If Brands Were People, Who Would They Be?

Human Brand Methodology Brand Positioning Case Study Branding


Let’s do a quick exercise: close your eyes and think of your top three brands. Now, imagine that they’re walking down the street. As they pass you, observe: what do they look like? How are they dressed? How would they speak and act? What would they say, and how would they sound like?


Every day, while being bombarded with information and advertisements, we subconsciously filter through hundreds of brands and their messages. Gone are the days where businesses solely exist to sell products. Today, good companies sell an vision — a vision for a better life and future — and we as consumers pledge our allegiance to their vision with our wallets.


Here at AKIN, we asked ourselves this question: if some of the world’s top brands were people, who would they be? Here are a few suggestions off the top of our heads. After this, you may think about these brands very different!


Think different:

Apple and Bob Dylan


Imagine a world without technology. What would it be like? Then, imagine a world where music does not have the power it holds today. What would that be like?


“Generations of digital natives gone. Decades of passion lost. The future – unclear. And all of us – robots.”


That, would be a world without Apple and Bob Dylan. On one hand, we have a multinational technology company; on the other, a legendary singer and songwriter. While they may seem worlds apart, one thing bridges them both: they have shaped our world with their own take on two simple words — Think Different.


Where Apple spawned an entire industry devoted to addictive, hugely profitable mobile games, Dylan invented the singer/songwriter job title, and singlehandedly overhauled the way music is recorded, produced and published. Where one integrated our lives with streamlined and simplified processes that extend beyond our factories, the other’s witty way with words has melded both music and literature. One built a whole new existence for us as the epitome of futuristic living, while the other elevated music to the universal language it is today.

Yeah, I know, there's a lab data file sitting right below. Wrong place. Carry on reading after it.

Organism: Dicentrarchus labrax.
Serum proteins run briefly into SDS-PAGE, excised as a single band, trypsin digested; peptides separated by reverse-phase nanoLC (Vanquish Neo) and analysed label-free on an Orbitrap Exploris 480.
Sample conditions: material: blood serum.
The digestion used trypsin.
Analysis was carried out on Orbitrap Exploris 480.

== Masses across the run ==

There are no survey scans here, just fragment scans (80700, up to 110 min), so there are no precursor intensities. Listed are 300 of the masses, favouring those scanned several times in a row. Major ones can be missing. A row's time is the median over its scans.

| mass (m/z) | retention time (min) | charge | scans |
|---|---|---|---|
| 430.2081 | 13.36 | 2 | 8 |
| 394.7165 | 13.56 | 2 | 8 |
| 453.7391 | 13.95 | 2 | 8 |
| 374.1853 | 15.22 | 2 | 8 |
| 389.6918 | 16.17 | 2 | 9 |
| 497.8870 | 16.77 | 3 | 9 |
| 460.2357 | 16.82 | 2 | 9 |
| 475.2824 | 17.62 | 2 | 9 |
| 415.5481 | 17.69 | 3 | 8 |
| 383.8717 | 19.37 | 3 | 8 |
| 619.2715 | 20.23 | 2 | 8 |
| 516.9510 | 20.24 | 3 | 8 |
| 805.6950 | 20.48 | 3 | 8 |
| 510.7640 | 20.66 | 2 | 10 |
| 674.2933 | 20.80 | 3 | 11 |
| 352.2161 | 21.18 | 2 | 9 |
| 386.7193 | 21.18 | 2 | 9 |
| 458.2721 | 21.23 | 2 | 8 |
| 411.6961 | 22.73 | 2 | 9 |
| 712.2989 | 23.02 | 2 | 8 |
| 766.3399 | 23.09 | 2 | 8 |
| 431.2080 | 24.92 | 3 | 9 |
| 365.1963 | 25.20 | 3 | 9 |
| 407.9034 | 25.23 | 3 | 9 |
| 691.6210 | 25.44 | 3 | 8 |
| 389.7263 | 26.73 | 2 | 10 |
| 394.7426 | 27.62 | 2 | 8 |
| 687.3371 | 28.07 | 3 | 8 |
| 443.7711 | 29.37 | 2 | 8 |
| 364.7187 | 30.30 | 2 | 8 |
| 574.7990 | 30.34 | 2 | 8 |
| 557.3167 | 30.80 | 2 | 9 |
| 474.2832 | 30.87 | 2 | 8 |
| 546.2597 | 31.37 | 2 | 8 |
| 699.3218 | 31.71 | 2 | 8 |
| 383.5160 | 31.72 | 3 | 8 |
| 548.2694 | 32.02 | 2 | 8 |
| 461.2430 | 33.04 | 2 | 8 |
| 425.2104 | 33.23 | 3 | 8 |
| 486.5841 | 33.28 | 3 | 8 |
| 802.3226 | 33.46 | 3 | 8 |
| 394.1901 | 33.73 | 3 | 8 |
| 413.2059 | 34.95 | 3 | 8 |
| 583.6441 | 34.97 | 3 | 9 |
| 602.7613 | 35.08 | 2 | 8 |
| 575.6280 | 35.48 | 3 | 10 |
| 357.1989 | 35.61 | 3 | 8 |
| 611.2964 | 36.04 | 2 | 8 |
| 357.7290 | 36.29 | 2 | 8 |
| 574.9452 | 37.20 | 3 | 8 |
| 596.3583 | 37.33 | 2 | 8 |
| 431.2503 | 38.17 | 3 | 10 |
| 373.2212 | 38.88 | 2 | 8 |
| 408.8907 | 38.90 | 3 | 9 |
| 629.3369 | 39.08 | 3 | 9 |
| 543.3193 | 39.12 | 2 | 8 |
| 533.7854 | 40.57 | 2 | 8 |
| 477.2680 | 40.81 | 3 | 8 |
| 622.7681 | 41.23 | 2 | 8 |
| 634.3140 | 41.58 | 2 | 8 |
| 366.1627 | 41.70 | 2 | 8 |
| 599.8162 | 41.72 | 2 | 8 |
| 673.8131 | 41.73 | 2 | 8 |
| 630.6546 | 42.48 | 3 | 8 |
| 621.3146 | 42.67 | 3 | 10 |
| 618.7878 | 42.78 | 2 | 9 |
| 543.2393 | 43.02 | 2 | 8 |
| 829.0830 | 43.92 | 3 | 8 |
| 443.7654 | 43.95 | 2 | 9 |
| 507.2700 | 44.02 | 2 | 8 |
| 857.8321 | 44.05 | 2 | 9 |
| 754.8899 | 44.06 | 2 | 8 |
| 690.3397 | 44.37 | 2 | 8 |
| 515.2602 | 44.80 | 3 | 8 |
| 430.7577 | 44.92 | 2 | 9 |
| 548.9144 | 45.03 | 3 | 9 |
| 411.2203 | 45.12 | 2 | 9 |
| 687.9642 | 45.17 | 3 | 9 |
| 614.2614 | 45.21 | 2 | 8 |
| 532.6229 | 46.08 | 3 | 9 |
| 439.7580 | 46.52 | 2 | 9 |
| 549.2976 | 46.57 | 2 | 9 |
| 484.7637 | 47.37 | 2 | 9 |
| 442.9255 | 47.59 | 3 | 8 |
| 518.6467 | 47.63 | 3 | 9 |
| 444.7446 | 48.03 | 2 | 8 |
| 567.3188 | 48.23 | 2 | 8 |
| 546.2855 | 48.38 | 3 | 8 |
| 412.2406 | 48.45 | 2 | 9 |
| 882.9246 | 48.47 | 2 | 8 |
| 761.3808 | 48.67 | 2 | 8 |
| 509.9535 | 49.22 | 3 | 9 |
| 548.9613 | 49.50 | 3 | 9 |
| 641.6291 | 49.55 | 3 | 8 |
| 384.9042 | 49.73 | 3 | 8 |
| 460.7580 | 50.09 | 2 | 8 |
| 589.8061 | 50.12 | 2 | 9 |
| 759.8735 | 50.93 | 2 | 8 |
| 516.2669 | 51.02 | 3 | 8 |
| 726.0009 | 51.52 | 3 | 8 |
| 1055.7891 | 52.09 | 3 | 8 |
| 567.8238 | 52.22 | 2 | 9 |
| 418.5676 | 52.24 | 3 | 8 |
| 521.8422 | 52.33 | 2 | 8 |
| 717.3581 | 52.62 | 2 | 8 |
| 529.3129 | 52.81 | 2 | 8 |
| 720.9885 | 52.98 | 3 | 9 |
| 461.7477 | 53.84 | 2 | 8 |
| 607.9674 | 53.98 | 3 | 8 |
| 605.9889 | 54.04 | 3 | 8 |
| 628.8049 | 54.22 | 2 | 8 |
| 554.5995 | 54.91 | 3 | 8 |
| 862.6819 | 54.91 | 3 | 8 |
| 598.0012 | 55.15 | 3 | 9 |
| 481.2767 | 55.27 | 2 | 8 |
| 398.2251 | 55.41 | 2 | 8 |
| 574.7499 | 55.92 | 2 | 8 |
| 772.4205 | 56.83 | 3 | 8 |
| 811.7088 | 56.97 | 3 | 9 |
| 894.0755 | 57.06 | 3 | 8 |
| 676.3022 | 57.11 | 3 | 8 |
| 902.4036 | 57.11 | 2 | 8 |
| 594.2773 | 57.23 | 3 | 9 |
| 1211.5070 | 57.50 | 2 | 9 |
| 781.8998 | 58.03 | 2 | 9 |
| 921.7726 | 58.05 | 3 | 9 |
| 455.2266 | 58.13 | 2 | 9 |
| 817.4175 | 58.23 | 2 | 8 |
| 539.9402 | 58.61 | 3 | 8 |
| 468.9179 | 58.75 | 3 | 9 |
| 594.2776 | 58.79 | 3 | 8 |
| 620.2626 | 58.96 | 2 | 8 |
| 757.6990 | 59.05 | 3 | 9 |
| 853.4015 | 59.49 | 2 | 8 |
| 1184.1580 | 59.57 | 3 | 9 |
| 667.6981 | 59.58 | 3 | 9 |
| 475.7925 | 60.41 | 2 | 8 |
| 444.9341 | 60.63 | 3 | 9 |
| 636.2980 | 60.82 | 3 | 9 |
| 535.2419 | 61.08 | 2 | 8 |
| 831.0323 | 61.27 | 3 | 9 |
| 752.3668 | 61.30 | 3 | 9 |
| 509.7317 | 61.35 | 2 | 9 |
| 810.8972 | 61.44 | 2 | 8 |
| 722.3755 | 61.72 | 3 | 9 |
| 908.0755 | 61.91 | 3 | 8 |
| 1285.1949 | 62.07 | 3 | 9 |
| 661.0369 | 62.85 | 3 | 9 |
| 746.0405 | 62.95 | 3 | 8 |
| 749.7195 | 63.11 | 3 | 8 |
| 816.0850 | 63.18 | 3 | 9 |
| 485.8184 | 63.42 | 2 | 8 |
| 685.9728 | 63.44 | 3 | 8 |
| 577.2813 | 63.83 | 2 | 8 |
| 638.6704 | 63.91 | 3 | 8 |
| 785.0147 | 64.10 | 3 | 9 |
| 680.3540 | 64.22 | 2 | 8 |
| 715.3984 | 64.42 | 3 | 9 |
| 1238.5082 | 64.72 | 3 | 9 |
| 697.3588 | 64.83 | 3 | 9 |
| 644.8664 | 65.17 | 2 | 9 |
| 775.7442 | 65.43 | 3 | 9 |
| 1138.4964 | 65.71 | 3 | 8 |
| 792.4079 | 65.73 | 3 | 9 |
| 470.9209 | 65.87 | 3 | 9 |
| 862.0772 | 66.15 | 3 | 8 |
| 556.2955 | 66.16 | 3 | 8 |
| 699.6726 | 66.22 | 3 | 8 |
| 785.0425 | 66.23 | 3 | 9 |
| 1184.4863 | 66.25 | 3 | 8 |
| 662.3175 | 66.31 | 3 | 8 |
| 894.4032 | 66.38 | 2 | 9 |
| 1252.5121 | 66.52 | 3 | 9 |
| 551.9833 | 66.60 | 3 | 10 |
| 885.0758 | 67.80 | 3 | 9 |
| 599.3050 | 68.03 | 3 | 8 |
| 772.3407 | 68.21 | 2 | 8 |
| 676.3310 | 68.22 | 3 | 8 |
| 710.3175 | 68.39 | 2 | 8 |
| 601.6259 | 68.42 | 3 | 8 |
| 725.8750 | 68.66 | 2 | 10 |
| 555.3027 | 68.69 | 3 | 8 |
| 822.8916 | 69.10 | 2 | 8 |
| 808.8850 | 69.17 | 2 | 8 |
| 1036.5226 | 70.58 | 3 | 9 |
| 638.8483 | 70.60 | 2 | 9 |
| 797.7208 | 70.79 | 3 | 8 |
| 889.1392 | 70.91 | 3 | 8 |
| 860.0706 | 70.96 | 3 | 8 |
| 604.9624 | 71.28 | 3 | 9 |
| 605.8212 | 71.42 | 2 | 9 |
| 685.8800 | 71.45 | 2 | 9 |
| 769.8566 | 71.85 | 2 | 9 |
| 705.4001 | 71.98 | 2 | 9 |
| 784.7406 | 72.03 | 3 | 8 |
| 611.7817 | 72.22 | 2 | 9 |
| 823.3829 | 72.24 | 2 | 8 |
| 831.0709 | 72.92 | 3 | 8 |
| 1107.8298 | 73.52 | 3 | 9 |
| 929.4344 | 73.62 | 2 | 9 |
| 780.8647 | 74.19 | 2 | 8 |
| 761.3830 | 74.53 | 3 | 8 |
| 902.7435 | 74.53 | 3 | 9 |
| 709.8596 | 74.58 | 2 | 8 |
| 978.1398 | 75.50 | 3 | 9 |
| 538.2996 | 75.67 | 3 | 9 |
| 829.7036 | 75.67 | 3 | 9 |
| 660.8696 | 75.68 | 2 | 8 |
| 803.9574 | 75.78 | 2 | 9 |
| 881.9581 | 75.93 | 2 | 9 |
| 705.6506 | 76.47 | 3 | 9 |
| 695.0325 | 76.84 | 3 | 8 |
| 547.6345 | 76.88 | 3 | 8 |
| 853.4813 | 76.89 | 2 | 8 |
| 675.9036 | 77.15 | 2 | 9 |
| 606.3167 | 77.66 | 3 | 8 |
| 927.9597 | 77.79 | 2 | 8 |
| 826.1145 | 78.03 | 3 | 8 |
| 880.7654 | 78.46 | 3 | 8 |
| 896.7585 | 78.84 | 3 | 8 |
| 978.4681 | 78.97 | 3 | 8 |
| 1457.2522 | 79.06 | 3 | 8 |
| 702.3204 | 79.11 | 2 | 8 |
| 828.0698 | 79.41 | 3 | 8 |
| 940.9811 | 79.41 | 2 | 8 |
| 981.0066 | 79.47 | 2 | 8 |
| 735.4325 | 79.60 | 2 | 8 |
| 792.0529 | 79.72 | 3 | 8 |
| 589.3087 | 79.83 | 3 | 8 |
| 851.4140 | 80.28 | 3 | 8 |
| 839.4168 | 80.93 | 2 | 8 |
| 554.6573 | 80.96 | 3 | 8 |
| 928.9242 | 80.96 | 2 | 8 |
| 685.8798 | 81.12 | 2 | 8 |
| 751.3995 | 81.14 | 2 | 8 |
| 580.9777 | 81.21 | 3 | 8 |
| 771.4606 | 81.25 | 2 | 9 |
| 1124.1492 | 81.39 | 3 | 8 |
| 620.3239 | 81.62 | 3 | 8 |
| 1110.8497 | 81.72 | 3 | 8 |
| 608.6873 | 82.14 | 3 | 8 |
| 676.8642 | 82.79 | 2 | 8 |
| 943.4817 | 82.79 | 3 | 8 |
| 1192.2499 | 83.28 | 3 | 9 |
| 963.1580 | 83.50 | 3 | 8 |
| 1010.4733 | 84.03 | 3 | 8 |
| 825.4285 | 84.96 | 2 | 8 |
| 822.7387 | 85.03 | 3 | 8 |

Between the fluid and fuss-free user interfaces of your iPhone, and the poetic lyricism of Dylan, no other revolution has had such an impact on our present lives. The two might make bizarre bedfellows, but they are both true authors of the world we live in.


Between fashion and function:

UNIQLO and Mark Zuckerberg

What does this Japanese fast-fashion retail giant have in common with the founder of Facebook? Well, at first glance of the latter’s sartorial choices, it always seems like he had just stepped out of a UNIQLO store.


Beyond that, they both espouse a grounded and down-to-earth philosophy of simplicity. Practical, exacting, and unpretentious, the tech mogul also once very famously said, “The most successful entrepreneurs have a specific vision. They pinpoint the exact problem they are trying to solve.”


It is almost as if UNIQLO lives by this adage too. With a very clear vision of its brand — to provide high quality, performance-enhanced, basic casual wear at affordable prices — they not only meet the needs of consumers, but simultaneously surpass their expectations as well.


Their apparel aside, this ethos of practicality is also infused throughout their operational strategy, through the way they plan, design, manufacture, distribute and manage their own products. By building a direct bridge from supplier to store, they cut cost and time in the whole chain.


In our world where bigger is better, these two industry thought leaders teach us that less truly is more.


Rippling through your world:

H&M and Taylor Swift 




The fashion retail behemoth has proven time and again to be a modern and trendy appeal to the masses. From its standard basics that are oh-so-easy to pair, to its more embellished ensembles, it caters to the varied tastes of consumers. It has even upheld its ability to lure sartorially-minded shoppers with occasional high profile collaborations with the likes of David Beckham and Balmain.


Mirroring this influence is pop princess Taylor Swift, who’s been on the radars of one millennial too many. Throughout the years, her songs have formed the soundtrack of our memories, like the wardrobe staples of H&M. We've even debated the controversial relationships she’s had at some point in our lives (read: Jake Gyllenhaal, Calvin Harris and Tom Hiddleston, just to name a few). Time Magazine even named the Shake it Off singer as one of the top 100 most influential people today.


Just like how our wardrobes are peppered with H&M apparel, there is no denying that the 27-year-old’s catchy tunes and relatable lyrics has marked many of our playlists, Forever & Always.